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Medieval Diorama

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  • Member since
    August 2021
Medieval Diorama
Posted by Tim's Corner on Friday, September 3, 2021 8:04 PM

Hi all,

Im currently working on a roughly 20"x20" diorama that will have a bridge going over a little stream/river. The bridge will be leading to a stone block toll tower/house, which I'm still thinking on how I'd like to build. I have two main ideas, my favorite one first:

1: cut a piece of wood the size/shape of my tower, and then coat it in either joint compound or sculptamold. Carve out the lines with hobby knife, then paint, wash, etc.

2: cast a bunch of sculptamold bricks, and build that bad boy brick by brick. Then paint, wash, etc.

I like number 1 as it seems to make more sense to me regarding time usage, and just general ease of obtaining those materials (it helps to be a carpenter!). Can you guys think of any issues with that, or anything to be aware of ahead of time? 

 

Thanks!

  • Member since
    September 2012
Posted by GMorrison on Friday, September 3, 2021 10:52 PM

A couple of questions.

What is the scale? That matters as to several pieces vs. lots of pieces.

Location, era, newness of structure in it's time,

 

Sounds interesting for you.

 

Bill

 Modeling is an excuse to buy books.

 

  • Member since
    May 2020
  • From: North East of England
Posted by Hutch6390 on Saturday, September 4, 2021 4:25 AM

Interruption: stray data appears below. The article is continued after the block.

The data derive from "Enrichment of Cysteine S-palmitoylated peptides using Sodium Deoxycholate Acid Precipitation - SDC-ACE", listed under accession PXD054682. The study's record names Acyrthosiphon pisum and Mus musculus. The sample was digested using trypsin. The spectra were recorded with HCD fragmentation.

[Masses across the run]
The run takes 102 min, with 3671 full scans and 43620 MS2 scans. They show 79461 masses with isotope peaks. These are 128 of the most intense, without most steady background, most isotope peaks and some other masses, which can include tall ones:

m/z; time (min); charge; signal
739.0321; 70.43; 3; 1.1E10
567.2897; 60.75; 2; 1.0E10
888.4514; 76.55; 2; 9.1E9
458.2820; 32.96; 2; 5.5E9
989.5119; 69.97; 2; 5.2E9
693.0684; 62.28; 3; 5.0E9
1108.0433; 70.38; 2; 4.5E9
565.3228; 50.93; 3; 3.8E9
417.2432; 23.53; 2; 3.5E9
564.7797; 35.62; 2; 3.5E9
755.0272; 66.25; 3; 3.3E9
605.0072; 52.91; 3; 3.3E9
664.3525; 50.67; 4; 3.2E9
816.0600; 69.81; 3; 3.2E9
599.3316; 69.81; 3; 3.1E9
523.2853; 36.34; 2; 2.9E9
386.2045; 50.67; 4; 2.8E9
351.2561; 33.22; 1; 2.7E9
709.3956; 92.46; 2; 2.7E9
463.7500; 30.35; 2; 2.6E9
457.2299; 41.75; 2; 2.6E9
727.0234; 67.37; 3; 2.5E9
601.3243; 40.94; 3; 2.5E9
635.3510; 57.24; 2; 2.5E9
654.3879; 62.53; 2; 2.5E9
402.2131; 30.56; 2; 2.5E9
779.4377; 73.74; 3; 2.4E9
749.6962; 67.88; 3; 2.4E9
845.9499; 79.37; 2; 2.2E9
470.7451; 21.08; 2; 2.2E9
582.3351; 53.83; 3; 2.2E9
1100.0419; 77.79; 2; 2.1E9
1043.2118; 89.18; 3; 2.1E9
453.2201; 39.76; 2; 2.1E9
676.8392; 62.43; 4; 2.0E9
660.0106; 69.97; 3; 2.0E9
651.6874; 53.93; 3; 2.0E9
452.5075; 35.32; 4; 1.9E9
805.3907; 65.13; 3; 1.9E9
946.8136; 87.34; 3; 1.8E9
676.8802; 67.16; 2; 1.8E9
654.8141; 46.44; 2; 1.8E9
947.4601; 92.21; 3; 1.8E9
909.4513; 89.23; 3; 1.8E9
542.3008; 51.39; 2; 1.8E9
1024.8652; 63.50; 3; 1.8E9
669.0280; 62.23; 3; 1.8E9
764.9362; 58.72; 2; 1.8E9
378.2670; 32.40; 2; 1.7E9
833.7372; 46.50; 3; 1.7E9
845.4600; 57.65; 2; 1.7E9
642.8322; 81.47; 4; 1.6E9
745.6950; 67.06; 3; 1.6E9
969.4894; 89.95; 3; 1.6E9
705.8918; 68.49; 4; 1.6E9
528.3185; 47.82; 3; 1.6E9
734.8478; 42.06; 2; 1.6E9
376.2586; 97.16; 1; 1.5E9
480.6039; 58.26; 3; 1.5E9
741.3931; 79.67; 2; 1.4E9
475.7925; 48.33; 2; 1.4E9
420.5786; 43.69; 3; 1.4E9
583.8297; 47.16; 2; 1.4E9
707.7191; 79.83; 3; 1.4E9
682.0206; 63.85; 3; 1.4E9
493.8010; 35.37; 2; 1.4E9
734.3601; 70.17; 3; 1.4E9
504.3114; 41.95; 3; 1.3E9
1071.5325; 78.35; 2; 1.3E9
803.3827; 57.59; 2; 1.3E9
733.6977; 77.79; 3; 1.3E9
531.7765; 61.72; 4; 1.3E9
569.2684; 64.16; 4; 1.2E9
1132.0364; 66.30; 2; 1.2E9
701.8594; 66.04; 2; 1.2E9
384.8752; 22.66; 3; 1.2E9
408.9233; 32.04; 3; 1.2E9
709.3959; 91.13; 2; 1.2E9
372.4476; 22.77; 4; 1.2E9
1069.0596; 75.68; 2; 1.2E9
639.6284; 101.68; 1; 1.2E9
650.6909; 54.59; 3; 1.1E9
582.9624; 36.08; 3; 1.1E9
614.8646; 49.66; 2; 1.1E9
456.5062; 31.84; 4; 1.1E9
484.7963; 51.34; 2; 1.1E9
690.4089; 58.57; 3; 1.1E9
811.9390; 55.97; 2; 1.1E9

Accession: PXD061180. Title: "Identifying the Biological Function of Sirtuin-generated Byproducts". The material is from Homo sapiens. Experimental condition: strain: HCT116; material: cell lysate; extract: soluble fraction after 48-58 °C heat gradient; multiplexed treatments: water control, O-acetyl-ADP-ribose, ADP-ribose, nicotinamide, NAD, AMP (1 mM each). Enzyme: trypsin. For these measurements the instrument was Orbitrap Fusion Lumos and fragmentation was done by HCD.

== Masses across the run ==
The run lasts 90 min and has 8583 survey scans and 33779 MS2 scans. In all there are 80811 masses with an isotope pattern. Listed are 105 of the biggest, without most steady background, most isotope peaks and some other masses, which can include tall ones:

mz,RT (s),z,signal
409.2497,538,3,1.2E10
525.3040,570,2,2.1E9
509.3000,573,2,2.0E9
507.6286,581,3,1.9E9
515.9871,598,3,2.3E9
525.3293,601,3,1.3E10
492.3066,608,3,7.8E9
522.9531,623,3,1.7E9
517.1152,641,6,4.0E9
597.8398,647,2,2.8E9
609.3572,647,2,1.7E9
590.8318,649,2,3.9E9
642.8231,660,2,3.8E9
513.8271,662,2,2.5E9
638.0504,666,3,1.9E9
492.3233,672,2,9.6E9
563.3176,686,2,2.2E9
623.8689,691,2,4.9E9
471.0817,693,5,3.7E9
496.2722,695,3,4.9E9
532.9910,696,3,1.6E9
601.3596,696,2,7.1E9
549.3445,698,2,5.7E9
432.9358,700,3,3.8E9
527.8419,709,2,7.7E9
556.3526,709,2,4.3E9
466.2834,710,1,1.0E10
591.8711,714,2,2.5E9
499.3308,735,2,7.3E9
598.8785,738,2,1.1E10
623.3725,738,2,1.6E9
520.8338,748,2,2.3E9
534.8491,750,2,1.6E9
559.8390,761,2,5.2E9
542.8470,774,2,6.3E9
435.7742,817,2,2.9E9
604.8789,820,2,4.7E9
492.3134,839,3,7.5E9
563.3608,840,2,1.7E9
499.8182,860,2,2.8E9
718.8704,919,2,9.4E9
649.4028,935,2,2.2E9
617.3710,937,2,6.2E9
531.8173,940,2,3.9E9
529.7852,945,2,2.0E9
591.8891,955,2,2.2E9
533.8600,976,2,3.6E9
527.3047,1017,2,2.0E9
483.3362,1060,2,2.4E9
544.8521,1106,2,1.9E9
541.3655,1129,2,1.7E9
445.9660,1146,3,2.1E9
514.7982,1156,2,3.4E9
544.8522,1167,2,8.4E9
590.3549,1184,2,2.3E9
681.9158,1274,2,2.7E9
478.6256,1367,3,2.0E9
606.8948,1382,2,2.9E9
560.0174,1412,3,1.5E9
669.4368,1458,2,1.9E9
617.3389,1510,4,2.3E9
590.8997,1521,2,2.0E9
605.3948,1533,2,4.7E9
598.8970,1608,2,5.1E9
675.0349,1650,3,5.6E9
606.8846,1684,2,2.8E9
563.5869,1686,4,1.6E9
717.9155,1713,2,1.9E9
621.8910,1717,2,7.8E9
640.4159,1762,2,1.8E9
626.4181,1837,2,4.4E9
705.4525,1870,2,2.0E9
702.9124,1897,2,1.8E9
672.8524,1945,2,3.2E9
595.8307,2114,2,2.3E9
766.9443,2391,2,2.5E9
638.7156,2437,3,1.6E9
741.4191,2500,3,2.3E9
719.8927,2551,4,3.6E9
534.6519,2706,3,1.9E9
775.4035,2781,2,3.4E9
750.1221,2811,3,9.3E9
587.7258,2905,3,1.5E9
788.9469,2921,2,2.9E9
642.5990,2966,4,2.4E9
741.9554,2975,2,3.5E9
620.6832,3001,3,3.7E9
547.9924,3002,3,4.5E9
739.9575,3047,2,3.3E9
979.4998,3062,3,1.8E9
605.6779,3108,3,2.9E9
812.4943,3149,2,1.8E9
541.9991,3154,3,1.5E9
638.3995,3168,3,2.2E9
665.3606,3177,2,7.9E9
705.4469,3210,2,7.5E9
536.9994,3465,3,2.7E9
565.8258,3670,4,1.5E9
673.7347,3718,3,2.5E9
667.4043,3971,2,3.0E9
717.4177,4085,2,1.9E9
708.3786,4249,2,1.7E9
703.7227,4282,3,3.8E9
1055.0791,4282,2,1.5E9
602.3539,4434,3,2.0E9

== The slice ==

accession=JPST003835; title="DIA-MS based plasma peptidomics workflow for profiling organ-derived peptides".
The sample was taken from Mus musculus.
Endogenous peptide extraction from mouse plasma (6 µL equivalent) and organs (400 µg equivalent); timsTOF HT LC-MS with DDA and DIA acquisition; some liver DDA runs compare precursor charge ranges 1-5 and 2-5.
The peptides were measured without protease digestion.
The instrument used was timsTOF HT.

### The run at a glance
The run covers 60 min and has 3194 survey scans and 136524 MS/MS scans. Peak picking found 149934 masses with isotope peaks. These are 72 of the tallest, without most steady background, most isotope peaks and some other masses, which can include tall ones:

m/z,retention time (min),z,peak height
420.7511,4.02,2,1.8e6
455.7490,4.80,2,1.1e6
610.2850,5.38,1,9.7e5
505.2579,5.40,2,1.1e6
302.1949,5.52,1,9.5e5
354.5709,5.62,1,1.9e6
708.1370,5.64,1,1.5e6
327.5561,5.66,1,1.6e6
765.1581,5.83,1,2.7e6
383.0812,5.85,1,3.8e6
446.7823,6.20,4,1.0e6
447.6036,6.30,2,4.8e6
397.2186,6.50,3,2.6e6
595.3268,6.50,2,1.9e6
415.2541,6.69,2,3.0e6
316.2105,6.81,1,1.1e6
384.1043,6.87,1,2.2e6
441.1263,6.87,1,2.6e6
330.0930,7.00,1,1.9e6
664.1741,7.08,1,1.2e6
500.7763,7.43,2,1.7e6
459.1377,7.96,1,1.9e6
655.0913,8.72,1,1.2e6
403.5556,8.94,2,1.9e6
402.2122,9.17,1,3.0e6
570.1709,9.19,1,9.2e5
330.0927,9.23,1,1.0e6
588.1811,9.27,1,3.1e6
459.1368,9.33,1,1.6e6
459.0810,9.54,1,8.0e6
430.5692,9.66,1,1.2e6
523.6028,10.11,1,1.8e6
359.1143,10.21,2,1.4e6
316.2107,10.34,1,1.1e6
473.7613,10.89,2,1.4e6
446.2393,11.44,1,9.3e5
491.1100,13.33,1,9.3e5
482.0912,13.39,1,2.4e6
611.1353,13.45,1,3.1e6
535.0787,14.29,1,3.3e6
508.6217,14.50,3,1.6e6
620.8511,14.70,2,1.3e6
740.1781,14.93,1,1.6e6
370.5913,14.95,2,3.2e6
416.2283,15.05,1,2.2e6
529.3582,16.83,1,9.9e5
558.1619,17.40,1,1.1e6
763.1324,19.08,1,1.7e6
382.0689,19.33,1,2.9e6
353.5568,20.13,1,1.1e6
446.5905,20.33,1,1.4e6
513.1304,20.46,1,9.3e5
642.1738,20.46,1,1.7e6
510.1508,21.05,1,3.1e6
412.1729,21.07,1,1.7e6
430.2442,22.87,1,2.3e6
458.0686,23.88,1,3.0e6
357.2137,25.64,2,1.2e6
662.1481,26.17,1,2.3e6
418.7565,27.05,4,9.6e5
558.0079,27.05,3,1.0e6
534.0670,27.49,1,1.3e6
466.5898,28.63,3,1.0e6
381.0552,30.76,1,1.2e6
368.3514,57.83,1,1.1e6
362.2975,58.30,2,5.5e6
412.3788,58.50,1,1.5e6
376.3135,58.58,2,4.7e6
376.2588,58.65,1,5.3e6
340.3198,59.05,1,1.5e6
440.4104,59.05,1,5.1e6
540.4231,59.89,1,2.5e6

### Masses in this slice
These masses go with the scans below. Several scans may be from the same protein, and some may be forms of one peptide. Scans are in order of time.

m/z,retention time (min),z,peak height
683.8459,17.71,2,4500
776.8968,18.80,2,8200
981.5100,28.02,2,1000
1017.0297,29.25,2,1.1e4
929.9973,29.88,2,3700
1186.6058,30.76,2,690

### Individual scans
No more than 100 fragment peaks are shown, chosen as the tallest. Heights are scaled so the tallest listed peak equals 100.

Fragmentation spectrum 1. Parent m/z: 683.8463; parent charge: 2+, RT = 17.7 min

Tim's Corner
I like number 1 as it seems to make more sense to me regarding time usage, and just general ease of obtaining those materials (it helps to be a carpenter!).

I'd also be inclined to go for option 1.  It's simpler, easier to control, and doesn't involve faffing about with moulds (something I always have difficulty with).  However, I'm also a woodworker, so maybe we just think alikeSmile

Vell, Zaphod's just zis guy, you know?

TakkaTakkaTakkaTakkaTakkaTakka

 

  • Member since
    August 2021
Posted by Tim's Corner on Saturday, September 4, 2021 6:44 AM

GMorrison

A couple of questions.

What is the scale? That matters as to several pieces vs. lots of pieces.

Location, era, newness of structure in it's time,

 

Sounds interesting for you.

 

Bill

 

 

Hi Bill, the scale is 1/56 as I will be using tabletop game models as guards and traveling peasants. So there will likely be 8-10 characters, the tower, and a bridge as the main attractions as it were. The tower itself I will be making about 2 1/2 inches tall, and about half as wide, so pretty small.

Ill be an older structure - I'm going to model it as being a century or two old.

 

Thanks!

  • Member since
    August 2021
Posted by Tim's Corner on Saturday, September 4, 2021 6:46 AM

Hutch6390

 

 
Tim's Corner
I like number 1 as it seems to make more sense to me regarding time usage, and just general ease of obtaining those materials (it helps to be a carpenter!).

 

I'd also be inclined to go for option 1.  It's simpler, easier to control, and doesn't involve faffing about with moulds (something I always have difficulty with).  However, I'm also a woodworker, so maybe we just think alikeSmile

 

Hutch6390

 

 
Tim's Corner
I like number 1 as it seems to make more sense to me regarding time usage, and just general ease of obtaining those materials (it helps to be a carpenter!).

 

I'd also be inclined to go for option 1.  It's simpler, easier to control, and doesn't involve faffing about with moulds (something I always have difficulty with).  However, I'm also a woodworker, so maybe we just think alikeSmile

 

 

Those were exactly my thoughts as well! I don't mind molds, but along with all of the reasons you stated above, I would need to buy more stuff, while just using wood/compound would cost me nothing but time.

 

Thanks!

  • Member since
    June 2021
Posted by rocketman2000 on Saturday, September 4, 2021 8:39 AM

Hutch6390

 

 
Tim's Corner